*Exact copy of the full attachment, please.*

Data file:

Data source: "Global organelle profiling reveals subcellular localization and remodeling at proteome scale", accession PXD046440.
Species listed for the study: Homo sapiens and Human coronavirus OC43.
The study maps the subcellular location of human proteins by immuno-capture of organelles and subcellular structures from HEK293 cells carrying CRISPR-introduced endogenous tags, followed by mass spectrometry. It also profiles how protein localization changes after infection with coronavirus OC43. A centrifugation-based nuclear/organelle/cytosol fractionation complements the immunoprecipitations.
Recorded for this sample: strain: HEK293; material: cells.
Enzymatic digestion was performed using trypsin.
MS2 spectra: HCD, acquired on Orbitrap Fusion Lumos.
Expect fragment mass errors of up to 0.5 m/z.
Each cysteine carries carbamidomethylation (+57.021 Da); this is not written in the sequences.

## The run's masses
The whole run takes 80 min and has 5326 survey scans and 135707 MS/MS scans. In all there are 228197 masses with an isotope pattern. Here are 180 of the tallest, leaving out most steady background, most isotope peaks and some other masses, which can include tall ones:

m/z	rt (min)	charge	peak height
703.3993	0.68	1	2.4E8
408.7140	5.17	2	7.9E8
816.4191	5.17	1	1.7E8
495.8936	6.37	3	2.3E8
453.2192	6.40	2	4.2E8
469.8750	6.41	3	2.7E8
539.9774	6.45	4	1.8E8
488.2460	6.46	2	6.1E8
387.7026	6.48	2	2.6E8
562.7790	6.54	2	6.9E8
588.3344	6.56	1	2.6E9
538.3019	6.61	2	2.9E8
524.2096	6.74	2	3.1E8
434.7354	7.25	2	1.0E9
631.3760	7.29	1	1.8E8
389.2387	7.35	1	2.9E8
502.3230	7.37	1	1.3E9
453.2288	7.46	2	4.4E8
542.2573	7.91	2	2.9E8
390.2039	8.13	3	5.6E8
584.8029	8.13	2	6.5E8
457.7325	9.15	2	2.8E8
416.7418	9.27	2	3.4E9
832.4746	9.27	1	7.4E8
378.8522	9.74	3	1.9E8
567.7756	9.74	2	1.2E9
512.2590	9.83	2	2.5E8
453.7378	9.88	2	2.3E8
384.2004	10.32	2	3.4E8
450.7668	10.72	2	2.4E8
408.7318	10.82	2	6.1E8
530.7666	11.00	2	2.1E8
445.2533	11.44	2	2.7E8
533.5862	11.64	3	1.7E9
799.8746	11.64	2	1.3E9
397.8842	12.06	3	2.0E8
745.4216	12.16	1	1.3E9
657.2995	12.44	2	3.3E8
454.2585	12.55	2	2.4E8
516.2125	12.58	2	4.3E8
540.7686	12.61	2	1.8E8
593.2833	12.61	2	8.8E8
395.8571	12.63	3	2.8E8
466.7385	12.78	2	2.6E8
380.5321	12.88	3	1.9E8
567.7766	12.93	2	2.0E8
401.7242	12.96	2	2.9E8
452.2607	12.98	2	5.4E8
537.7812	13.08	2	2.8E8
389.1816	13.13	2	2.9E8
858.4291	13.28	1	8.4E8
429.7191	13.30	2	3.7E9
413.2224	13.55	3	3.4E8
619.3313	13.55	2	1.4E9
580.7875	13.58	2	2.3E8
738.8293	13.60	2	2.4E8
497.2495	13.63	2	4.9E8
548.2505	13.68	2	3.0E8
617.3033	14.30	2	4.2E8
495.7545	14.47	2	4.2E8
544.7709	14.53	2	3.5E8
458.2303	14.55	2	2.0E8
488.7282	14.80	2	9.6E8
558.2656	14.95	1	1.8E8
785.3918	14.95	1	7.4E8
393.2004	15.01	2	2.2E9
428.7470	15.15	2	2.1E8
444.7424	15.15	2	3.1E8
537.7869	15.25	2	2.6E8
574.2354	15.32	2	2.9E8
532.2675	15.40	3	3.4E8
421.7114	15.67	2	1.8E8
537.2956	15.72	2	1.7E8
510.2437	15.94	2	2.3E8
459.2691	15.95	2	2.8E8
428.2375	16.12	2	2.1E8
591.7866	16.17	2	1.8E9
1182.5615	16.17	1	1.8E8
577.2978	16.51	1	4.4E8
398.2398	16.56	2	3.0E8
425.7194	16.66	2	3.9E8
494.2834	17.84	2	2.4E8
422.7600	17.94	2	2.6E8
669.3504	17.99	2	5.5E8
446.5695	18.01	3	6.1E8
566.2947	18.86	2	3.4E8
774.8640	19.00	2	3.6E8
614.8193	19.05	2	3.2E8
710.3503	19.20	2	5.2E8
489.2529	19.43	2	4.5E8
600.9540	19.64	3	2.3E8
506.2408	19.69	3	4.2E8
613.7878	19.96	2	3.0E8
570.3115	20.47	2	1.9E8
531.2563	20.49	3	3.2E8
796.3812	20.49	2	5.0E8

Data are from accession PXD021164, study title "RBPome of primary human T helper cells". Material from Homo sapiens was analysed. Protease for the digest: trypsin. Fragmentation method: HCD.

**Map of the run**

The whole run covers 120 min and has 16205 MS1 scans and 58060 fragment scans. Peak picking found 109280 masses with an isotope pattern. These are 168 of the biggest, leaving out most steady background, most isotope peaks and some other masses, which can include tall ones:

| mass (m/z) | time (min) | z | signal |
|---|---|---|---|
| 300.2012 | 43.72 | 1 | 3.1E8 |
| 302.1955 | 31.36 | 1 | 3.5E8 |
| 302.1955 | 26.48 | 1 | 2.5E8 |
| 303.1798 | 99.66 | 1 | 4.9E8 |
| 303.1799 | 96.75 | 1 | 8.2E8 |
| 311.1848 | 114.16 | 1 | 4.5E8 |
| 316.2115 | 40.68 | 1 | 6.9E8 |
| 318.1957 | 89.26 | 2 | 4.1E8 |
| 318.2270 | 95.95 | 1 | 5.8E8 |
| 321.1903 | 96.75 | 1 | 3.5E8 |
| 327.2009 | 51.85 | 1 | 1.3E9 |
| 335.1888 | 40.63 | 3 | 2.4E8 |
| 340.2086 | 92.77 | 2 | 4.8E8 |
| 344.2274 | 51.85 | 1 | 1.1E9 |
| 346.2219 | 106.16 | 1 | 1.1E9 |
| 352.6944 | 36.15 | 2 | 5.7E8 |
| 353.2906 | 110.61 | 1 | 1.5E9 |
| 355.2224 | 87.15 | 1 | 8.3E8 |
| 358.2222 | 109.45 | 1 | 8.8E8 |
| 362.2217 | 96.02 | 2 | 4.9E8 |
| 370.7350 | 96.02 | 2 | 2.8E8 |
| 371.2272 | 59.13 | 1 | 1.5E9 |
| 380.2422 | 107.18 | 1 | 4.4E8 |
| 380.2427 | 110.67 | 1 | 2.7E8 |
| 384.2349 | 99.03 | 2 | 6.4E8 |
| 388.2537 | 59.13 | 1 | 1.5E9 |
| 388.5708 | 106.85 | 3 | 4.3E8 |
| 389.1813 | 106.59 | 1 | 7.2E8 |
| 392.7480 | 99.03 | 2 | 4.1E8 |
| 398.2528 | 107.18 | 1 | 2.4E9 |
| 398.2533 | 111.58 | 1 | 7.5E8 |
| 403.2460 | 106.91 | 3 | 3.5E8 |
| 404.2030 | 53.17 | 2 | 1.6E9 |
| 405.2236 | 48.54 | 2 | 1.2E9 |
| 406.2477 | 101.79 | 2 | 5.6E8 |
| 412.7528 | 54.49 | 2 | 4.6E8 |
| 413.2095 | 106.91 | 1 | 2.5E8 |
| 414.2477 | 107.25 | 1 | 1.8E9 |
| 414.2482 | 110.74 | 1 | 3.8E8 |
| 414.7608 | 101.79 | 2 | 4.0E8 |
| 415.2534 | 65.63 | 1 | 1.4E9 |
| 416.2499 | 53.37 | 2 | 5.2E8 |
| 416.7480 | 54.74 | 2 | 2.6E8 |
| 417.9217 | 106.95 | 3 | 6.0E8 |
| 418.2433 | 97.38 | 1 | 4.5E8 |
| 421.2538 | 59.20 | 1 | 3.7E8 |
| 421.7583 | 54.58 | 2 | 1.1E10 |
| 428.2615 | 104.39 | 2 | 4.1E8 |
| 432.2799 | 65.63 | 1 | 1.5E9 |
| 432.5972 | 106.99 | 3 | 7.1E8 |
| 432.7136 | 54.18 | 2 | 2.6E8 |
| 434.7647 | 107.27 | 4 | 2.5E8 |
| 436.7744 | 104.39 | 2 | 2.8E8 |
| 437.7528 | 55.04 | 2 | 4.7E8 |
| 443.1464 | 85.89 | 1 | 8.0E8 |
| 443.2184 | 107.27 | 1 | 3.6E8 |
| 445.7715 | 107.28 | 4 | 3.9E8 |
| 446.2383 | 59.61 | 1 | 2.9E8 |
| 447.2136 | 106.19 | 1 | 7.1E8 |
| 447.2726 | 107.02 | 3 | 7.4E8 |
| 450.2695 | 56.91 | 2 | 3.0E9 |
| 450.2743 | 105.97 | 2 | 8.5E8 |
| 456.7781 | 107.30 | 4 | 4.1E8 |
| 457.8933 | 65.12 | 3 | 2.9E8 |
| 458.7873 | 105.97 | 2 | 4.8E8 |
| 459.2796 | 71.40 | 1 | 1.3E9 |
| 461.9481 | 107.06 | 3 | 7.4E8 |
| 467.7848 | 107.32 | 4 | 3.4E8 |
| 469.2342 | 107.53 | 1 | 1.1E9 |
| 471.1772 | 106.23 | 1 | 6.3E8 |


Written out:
Data source: "Global organelle profiling reveals subcellular localization and remodeling at proteome scale", accession PXD046440.
Species listed for the study: Homo sapiens and Human coronavirus OC43.
The study maps the subcellular location of human proteins by immuno-capture of organelles and subcellular structures from HEK293 cells carrying CRISPR-introduced endogenous tags, followed by mass spectrometry. It also profiles how protein localization changes after infection with coronavirus OC43. A centrifugation-based nuclear/organelle/cytosol fractionation complements the immunoprecipitations.
Recorded for this sample: strain: HEK293; material: cells.
Enzymatic digestion was performed using trypsin.
MS2 spectra: HCD, acquired on Orbitrap Fusion Lumos.
Expect fragment mass errors of up to 0.5 m/z.
Each cysteine carries carbamidomethylation (+57.021 Da); this is not written in the sequences.

## The run's masses
The whole run takes 80 min and has 5326 survey scans and 135707 MS/MS scans. In all there are 228197 masses with an isotope pattern. Here are 180 of the tallest, leaving out most steady background, most isotope peaks and some other masses, which can include tall ones:

m/z	rt (min)	charge	peak height
703.3993	0.68	1	2.4E8
408.7140	5.17	2	7.9E8
816.4191	5.17	1	1.7E8
495.8936	6.37	3	2.3E8
453.2192	6.40	2	4.2E8
469.8750	6.41	3	2.7E8
539.9774	6.45	4	1.8E8
488.2460	6.46	2	6.1E8
387.7026	6.48	2	2.6E8
562.7790	6.54	2	6.9E8
588.3344	6.56	1	2.6E9
538.3019	6.61	2	2.9E8
524.2096	6.74	2	3.1E8
434.7354	7.25	2	1.0E9
631.3760	7.29	1	1.8E8
389.2387	7.35	1	2.9E8
502.3230	7.37	1	1.3E9
453.2288	7.46	2	4.4E8
542.2573	7.91	2	2.9E8
390.2039	8.13	3	5.6E8
584.8029	8.13	2	6.5E8
457.7325	9.15	2	2.8E8
416.7418	9.27	2	3.4E9
832.4746	9.27	1	7.4E8
378.8522	9.74	3	1.9E8
567.7756	9.74	2	1.2E9
512.2590	9.83	2	2.5E8
453.7378	9.88	2	2.3E8
384.2004	10.32	2	3.4E8
450.7668	10.72	2	2.4E8
408.7318	10.82	2	6.1E8
530.7666	11.00	2	2.1E8
445.2533	11.44	2	2.7E8
533.5862	11.64	3	1.7E9
799.8746	11.64	2	1.3E9
397.8842	12.06	3	2.0E8
745.4216	12.16	1	1.3E9
657.2995	12.44	2	3.3E8
454.2585	12.55	2	2.4E8
516.2125	12.58	2	4.3E8
540.7686	12.61	2	1.8E8
593.2833	12.61	2	8.8E8
395.8571	12.63	3	2.8E8
466.7385	12.78	2	2.6E8
380.5321	12.88	3	1.9E8
567.7766	12.93	2	2.0E8
401.7242	12.96	2	2.9E8
452.2607	12.98	2	5.4E8
537.7812	13.08	2	2.8E8
389.1816	13.13	2	2.9E8
858.4291	13.28	1	8.4E8
429.7191	13.30	2	3.7E9
413.2224	13.55	3	3.4E8
619.3313	13.55	2	1.4E9
580.7875	13.58	2	2.3E8
738.8293	13.60	2	2.4E8
497.2495	13.63	2	4.9E8
548.2505	13.68	2	3.0E8
617.3033	14.30	2	4.2E8
495.7545	14.47	2	4.2E8
544.7709	14.53	2	3.5E8
458.2303	14.55	2	2.0E8
488.7282	14.80	2	9.6E8
558.2656	14.95	1	1.8E8
785.3918	14.95	1	7.4E8
393.2004	15.01	2	2.2E9
428.7470	15.15	2	2.1E8
444.7424	15.15	2	3.1E8
537.7869	15.25	2	2.6E8
574.2354	15.32	2	2.9E8
532.2675	15.40	3	3.4E8
421.7114	15.67	2	1.8E8
537.2956	15.72	2	1.7E8
510.2437	15.94	2	2.3E8
459.2691	15.95	2	2.8E8
428.2375	16.12	2	2.1E8
591.7866	16.17	2	1.8E9
1182.5615	16.17	1	1.8E8
577.2978	16.51	1	4.4E8
398.2398	16.56	2	3.0E8
425.7194	16.66	2	3.9E8
494.2834	17.84	2	2.4E8
422.7600	17.94	2	2.6E8
669.3504	17.99	2	5.5E8
446.5695	18.01	3	6.1E8
566.2947	18.86	2	3.4E8
774.8640	19.00	2	3.6E8
614.8193	19.05	2	3.2E8
710.3503	19.20	2	5.2E8
489.2529	19.43	2	4.5E8
600.9540	19.64	3	2.3E8
506.2408	19.69	3	4.2E8
613.7878	19.96	2	3.0E8
570.3115	20.47	2	1.9E8
531.2563	20.49	3	3.2E8
796.3812	20.49	2	5.0E8

Data are from accession PXD021164, study title "RBPome of primary human T helper cells". Material from Homo sapiens was analysed. Protease for the digest: trypsin. Fragmentation method: HCD.

**Map of the run**

The whole run covers 120 min and has 16205 MS1 scans and 58060 fragment scans. Peak picking found 109280 masses with an isotope pattern. These are 168 of the biggest, leaving out most steady background, most isotope peaks and some other masses, which can include tall ones:

| mass (m/z) | time (min) | z | signal |
|---|---|---|---|
| 300.2012 | 43.72 | 1 | 3.1E8 |
| 302.1955 | 31.36 | 1 | 3.5E8 |
| 302.1955 | 26.48 | 1 | 2.5E8 |
| 303.1798 | 99.66 | 1 | 4.9E8 |
| 303.1799 | 96.75 | 1 | 8.2E8 |
| 311.1848 | 114.16 | 1 | 4.5E8 |
| 316.2115 | 40.68 | 1 | 6.9E8 |
| 318.1957 | 89.26 | 2 | 4.1E8 |
| 318.2270 | 95.95 | 1 | 5.8E8 |
| 321.1903 | 96.75 | 1 | 3.5E8 |
| 327.2009 | 51.85 | 1 | 1.3E9 |
| 335.1888 | 40.63 | 3 | 2.4E8 |
| 340.2086 | 92.77 | 2 | 4.8E8 |
| 344.2274 | 51.85 | 1 | 1.1E9 |
| 346.2219 | 106.16 | 1 | 1.1E9 |
| 352.6944 | 36.15 | 2 | 5.7E8 |
| 353.2906 | 110.61 | 1 | 1.5E9 |
| 355.2224 | 87.15 | 1 | 8.3E8 |
| 358.2222 | 109.45 | 1 | 8.8E8 |
| 362.2217 | 96.02 | 2 | 4.9E8 |
| 370.7350 | 96.02 | 2 | 2.8E8 |
| 371.2272 | 59.13 | 1 | 1.5E9 |
| 380.2422 | 107.18 | 1 | 4.4E8 |
| 380.2427 | 110.67 | 1 | 2.7E8 |
| 384.2349 | 99.03 | 2 | 6.4E8 |
| 388.2537 | 59.13 | 1 | 1.5E9 |
| 388.5708 | 106.85 | 3 | 4.3E8 |
| 389.1813 | 106.59 | 1 | 7.2E8 |
| 392.7480 | 99.03 | 2 | 4.1E8 |
| 398.2528 | 107.18 | 1 | 2.4E9 |
| 398.2533 | 111.58 | 1 | 7.5E8 |
| 403.2460 | 106.91 | 3 | 3.5E8 |
| 404.2030 | 53.17 | 2 | 1.6E9 |
| 405.2236 | 48.54 | 2 | 1.2E9 |
| 406.2477 | 101.79 | 2 | 5.6E8 |
| 412.7528 | 54.49 | 2 | 4.6E8 |
| 413.2095 | 106.91 | 1 | 2.5E8 |
| 414.2477 | 107.25 | 1 | 1.8E9 |
| 414.2482 | 110.74 | 1 | 3.8E8 |
| 414.7608 | 101.79 | 2 | 4.0E8 |
| 415.2534 | 65.63 | 1 | 1.4E9 |
| 416.2499 | 53.37 | 2 | 5.2E8 |
| 416.7480 | 54.74 | 2 | 2.6E8 |
| 417.9217 | 106.95 | 3 | 6.0E8 |
| 418.2433 | 97.38 | 1 | 4.5E8 |
| 421.2538 | 59.20 | 1 | 3.7E8 |
| 421.7583 | 54.58 | 2 | 1.1E10 |
| 428.2615 | 104.39 | 2 | 4.1E8 |
| 432.2799 | 65.63 | 1 | 1.5E9 |
| 432.5972 | 106.99 | 3 | 7.1E8 |
| 432.7136 | 54.18 | 2 | 2.6E8 |
| 434.7647 | 107.27 | 4 | 2.5E8 |
| 436.7744 | 104.39 | 2 | 2.8E8 |
| 437.7528 | 55.04 | 2 | 4.7E8 |
| 443.1464 | 85.89 | 1 | 8.0E8 |
| 443.2184 | 107.27 | 1 | 3.6E8 |
| 445.7715 | 107.28 | 4 | 3.9E8 |
| 446.2383 | 59.61 | 1 | 2.9E8 |
| 447.2136 | 106.19 | 1 | 7.1E8 |
| 447.2726 | 107.02 | 3 | 7.4E8 |
| 450.2695 | 56.91 | 2 | 3.0E9 |
| 450.2743 | 105.97 | 2 | 8.5E8 |
| 456.7781 | 107.30 | 4 | 4.1E8 |
| 457.8933 | 65.12 | 3 | 2.9E8 |
| 458.7873 | 105.97 | 2 | 4.8E8 |
| 459.2796 | 71.40 | 1 | 1.3E9 |
| 461.9481 | 107.06 | 3 | 7.4E8 |
| 467.7848 | 107.32 | 4 | 3.4E8 |
| 469.2342 | 107.53 | 1 | 1.1E9 |
| 471.1772 | 106.23 | 1 | 6.3E8 |